before going into anything resembling paid work find a handful of local bands and offer to shoot for them for free, go to every possible gig and shoot and if you get some good footage then edit it, after you feel your getting good results shooting the gigs offer to shoot a SIMPLE performance music video for them, if that’s any good then try and do a few more videos for the other local bands you know and soon you’ll have a showreel, then you go after a real client and offer to work for them for free.

    The main thing that approach gives you is confidence and a safe place to play where you can screw up all you want,

  6. Great Article and advice, it is an excellent time to be a film maker / have a creative interest in film or video. Ideally a job in the industry is fantastic for the reasons Phil says – however if you are in a position where you cannot get close to or be involved in video to some degree – use any spare time and dedicate it to learning or practicing your work.

    Ultimately whatever path you choose doesn’t matter. What matters is how much passion and drive you have to do what you want. Give your work as much time as possible, striving to better it – constantly seek criticism / advice from as many people as possible – try to absorb as much information from those with many more years experience than you and always keep practicing and perfecting your craft – give it everything you can.

    Phil, that Cali fires photo of you is awesome! – hope you have a bigger version! Fat Deli looks great – gunna hit that up when I’m in London next…

    tell him to embed your vimeo version to his site tho!

  7. Awesome blog post Phil – probably one of the most helpful you’ve ever done! I’m 18 and have been making films since I was 13 and even earlier. Today, even at my young age, I’m working freelance for a few companies that pay very well and I’m also doing weddings about every weekend.
    It’s awesome how accessible the gear is now – and it gives young people a chance to really get involved in this like never before. I talk to people who are in their early teens today who are a lot further ahead than I was at that time simply because they now have the tools available to make things that look far better than what I could have done back then.
    I’ve been lucky to have supportive friends and family who have helped me along the way. It took a lot of practice – but after a few years of doing my own short films as a hobby, I had enough experience from that and volunteering as a camera op on a TV show to start getting some of my own clients, and have built it up since then. A lot of the clients I charged low prices to when I started have turned out to be great leads and have gotten me corporate and event work that has pushed me forward to the point where I can now at the age of 18 make a decent living doing corporate and event video, and I’ve never had to take a stereotypical teen job.
    I think that with the industry the way it is now, young people have more opportunities than ever to get out there and make stuff and get their career started. Those who stick with it and dedicate themselves to it have a good chance to go farther than ever before. It’s pretty awesome.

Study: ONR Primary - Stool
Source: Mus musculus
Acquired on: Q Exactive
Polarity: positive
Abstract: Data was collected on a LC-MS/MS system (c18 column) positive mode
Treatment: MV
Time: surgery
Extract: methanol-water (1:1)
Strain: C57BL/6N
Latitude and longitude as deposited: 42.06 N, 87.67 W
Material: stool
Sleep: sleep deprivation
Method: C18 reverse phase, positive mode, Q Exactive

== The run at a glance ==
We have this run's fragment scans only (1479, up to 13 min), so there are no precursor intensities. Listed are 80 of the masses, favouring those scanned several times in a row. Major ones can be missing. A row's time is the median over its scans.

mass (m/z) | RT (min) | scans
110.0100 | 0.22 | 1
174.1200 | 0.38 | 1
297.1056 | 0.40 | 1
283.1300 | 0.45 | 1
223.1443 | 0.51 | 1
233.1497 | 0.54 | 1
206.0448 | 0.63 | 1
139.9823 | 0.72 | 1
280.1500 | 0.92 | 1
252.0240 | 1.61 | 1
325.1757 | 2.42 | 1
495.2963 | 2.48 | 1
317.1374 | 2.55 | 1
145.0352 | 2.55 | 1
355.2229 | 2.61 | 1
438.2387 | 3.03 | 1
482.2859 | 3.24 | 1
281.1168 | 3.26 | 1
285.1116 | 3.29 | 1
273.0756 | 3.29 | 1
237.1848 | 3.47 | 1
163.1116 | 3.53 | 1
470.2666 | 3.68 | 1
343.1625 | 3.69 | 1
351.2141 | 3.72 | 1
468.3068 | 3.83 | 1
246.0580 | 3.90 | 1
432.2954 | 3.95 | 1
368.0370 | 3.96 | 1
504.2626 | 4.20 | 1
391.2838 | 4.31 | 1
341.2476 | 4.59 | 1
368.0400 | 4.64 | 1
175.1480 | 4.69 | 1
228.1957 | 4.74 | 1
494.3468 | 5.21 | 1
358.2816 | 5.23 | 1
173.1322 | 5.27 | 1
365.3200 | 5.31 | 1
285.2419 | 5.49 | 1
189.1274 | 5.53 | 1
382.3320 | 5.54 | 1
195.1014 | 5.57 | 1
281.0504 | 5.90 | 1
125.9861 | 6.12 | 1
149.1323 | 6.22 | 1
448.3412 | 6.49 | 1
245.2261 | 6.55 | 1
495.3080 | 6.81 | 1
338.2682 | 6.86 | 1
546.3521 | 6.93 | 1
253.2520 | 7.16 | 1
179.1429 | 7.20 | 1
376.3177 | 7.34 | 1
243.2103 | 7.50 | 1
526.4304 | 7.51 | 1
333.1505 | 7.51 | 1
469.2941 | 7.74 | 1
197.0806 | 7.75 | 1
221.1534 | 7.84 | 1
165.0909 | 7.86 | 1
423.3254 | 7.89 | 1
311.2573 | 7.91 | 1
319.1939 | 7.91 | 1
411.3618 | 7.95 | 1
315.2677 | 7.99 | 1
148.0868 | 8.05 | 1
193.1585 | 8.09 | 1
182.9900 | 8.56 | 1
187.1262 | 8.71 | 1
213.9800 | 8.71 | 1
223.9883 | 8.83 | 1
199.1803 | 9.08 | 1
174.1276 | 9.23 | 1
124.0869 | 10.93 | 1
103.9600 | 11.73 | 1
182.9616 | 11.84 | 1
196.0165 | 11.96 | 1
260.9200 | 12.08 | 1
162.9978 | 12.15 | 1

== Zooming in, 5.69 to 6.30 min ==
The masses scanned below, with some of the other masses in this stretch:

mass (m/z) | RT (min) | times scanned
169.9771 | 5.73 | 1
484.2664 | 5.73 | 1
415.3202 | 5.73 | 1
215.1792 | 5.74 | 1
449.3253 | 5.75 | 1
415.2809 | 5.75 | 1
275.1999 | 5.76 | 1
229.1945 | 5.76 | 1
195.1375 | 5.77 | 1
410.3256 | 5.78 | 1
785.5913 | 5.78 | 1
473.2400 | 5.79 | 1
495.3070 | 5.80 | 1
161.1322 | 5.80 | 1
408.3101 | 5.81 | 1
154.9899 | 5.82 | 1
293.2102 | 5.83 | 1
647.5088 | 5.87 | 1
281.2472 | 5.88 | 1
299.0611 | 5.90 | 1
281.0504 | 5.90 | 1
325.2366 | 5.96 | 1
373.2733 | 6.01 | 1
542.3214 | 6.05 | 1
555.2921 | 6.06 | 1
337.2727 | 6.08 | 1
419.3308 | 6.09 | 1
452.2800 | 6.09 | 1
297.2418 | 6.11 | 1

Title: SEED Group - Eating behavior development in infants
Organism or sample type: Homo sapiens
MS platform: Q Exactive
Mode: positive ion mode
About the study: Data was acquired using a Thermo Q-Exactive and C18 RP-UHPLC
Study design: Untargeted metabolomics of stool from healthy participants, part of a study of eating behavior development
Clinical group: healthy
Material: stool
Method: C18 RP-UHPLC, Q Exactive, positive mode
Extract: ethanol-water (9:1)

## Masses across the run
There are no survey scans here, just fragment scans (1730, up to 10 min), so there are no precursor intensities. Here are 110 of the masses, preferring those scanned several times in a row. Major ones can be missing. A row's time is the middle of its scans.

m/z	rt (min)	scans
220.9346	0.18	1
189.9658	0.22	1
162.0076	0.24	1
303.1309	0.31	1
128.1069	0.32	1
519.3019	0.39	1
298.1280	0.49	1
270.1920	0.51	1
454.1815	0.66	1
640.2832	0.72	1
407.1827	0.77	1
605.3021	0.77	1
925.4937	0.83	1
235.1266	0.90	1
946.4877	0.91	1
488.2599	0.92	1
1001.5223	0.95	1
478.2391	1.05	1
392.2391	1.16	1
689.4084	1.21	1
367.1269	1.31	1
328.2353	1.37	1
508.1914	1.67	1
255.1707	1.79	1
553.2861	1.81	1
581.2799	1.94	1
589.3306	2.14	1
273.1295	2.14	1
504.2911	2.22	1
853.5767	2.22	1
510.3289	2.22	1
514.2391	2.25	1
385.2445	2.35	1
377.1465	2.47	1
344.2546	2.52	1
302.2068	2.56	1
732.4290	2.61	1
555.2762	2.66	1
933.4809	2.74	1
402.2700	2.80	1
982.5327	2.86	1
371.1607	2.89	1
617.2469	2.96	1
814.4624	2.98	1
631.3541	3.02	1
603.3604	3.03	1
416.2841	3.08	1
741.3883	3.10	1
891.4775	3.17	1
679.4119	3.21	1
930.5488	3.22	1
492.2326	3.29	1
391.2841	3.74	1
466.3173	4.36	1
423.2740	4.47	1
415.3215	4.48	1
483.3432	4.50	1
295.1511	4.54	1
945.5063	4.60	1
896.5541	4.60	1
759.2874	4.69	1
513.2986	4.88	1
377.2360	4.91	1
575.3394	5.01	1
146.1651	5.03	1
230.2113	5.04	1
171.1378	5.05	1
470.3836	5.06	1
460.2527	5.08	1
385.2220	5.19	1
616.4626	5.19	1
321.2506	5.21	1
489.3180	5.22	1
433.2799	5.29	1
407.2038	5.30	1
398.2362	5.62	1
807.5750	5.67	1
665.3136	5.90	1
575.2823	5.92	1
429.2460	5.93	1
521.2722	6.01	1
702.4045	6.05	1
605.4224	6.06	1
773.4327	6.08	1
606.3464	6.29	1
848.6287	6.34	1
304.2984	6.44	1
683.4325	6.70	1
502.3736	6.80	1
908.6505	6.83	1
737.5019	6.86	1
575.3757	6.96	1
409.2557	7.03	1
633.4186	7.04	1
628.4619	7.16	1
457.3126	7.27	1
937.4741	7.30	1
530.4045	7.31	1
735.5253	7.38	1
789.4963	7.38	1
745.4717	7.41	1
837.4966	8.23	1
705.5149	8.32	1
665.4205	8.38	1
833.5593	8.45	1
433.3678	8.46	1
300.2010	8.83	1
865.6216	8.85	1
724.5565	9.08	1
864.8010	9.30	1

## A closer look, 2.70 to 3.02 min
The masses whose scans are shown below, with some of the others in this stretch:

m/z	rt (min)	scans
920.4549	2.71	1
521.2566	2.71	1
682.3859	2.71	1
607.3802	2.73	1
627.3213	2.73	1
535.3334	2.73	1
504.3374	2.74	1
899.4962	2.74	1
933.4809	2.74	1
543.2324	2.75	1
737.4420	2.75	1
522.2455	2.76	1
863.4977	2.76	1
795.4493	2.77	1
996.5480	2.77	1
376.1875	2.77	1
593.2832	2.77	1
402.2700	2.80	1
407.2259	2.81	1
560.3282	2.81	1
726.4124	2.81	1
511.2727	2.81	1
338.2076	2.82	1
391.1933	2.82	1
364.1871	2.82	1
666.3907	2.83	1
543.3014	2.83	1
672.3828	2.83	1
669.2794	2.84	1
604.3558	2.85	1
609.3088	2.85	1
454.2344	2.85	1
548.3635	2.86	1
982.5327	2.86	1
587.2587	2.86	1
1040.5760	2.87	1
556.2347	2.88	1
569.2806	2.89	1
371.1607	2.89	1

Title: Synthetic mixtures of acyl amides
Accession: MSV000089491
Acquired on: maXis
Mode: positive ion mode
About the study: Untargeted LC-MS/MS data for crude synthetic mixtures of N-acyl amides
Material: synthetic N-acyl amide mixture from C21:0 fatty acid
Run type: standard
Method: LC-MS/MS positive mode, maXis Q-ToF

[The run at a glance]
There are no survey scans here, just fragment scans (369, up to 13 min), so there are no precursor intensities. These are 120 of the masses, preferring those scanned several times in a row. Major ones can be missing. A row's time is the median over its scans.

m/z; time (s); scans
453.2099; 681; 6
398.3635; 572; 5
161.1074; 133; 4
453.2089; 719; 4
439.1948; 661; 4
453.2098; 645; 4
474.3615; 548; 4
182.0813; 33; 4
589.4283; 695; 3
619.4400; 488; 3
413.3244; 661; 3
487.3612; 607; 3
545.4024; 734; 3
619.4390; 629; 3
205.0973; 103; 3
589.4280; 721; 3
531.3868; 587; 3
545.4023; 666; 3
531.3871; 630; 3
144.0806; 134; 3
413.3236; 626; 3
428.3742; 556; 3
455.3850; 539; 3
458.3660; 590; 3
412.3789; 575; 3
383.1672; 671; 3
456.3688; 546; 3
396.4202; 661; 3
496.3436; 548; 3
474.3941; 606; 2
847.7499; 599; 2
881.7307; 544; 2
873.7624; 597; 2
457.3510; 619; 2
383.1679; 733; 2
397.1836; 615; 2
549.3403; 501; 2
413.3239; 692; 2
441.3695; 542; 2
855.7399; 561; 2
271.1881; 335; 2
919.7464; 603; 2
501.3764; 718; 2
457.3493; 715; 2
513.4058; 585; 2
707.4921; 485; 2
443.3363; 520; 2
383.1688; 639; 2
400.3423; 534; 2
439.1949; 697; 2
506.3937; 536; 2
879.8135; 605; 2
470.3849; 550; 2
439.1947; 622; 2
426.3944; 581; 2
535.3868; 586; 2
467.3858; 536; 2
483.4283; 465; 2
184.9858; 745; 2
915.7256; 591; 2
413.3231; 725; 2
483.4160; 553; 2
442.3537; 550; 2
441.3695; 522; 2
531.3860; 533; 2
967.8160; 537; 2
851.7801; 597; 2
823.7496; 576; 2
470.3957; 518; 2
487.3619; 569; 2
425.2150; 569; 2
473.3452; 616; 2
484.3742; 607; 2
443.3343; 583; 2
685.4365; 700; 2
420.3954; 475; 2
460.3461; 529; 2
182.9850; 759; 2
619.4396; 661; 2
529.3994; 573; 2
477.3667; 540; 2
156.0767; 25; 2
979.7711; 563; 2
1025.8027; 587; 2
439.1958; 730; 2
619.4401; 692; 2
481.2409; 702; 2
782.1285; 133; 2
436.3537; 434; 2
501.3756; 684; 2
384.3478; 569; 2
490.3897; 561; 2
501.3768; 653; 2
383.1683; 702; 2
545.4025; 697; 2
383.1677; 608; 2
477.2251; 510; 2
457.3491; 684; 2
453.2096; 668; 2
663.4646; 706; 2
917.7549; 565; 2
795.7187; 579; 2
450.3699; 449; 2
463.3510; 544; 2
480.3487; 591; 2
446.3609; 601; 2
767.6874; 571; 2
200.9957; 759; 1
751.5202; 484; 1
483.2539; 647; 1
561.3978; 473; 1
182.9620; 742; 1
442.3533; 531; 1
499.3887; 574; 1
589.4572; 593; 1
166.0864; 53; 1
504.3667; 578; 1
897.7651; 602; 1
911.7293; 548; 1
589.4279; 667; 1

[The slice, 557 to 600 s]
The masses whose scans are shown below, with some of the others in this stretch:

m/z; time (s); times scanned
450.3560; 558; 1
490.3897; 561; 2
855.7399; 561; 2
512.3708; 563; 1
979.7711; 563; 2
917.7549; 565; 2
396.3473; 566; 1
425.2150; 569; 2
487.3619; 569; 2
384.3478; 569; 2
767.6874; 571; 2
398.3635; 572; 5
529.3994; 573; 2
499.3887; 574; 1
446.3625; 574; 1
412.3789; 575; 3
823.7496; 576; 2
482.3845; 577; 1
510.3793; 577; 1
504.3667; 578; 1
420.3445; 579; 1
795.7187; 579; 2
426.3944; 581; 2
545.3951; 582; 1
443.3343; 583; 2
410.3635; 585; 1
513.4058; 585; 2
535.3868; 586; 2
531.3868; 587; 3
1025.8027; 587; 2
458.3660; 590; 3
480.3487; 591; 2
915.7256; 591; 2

8. Nice article!…another thought to remember is that there is not a one size fits all answer. But it is a lot of DOING, LEARNING, and MEETING people.

    In my case I started school with the idea of being an engineer and floundered for several years before I decided to take a video production class with a friend of mine. That changed things…just before I graduated an instructor of mine introduced me to a friend of his that was doing a long form corporate piece, kind of like a fictional documentary that followed a man once per decade throughout the hundred year history of a financial company…lots of period dress/varied locations…it took 3 months to shoot and several weeks to edit and I worked on it every minute as a pa,grip, camera assistant, assistant editor any possible thing I could do. It was unpaid but I didn’t care. I think I worked around 50 days on it. Just before the premier I was called to a meeting at the company…I sat down and all around were the producer, director, DP all the “big” guys and then little old me. I thought it was strange at the time. So the director turns to me and says that they would like to give me a stipend for all the hard work…I was thinking, wow a couple hundred bucks would come in handy…so they handed me a check, and it was for 3,000! That was about 6 dollars an hour…but what a great beginning to my career!

    For the next several years nearly ALL the work I received was somehow connected to that first project. RELATIONSHIPS are so important.

    And so I’ve always been a freelancer for my entire career…this is what worked for me…although I’ve always wondered what if: I had gone to film school or what if I had taken a staff job…but in the end its all those experiences that make you who you are.

    Sorry for the long post…but I love what I do! And I love that story! Such great memories!


  9. Totally right on with this advice. One other thing I would suggest to a young upstart–go find out who is producing low budget independent films in your area and volunteer to work for free. Don’t expect to run the camera or anything but there is always a ton of grunt work that needs to be done on those productions and you will get a first row seat on all the problems, mistakes and creative problem solving that goes on at a low budget movie set. You’ll also make some personal connections which are invaluable to getting work later on. Which is also the one big advantage of film school (not that school is necessary at all–I tend to recommend NOT going to films school if possible) but the networking and personal connections you can make at film school is really valuable.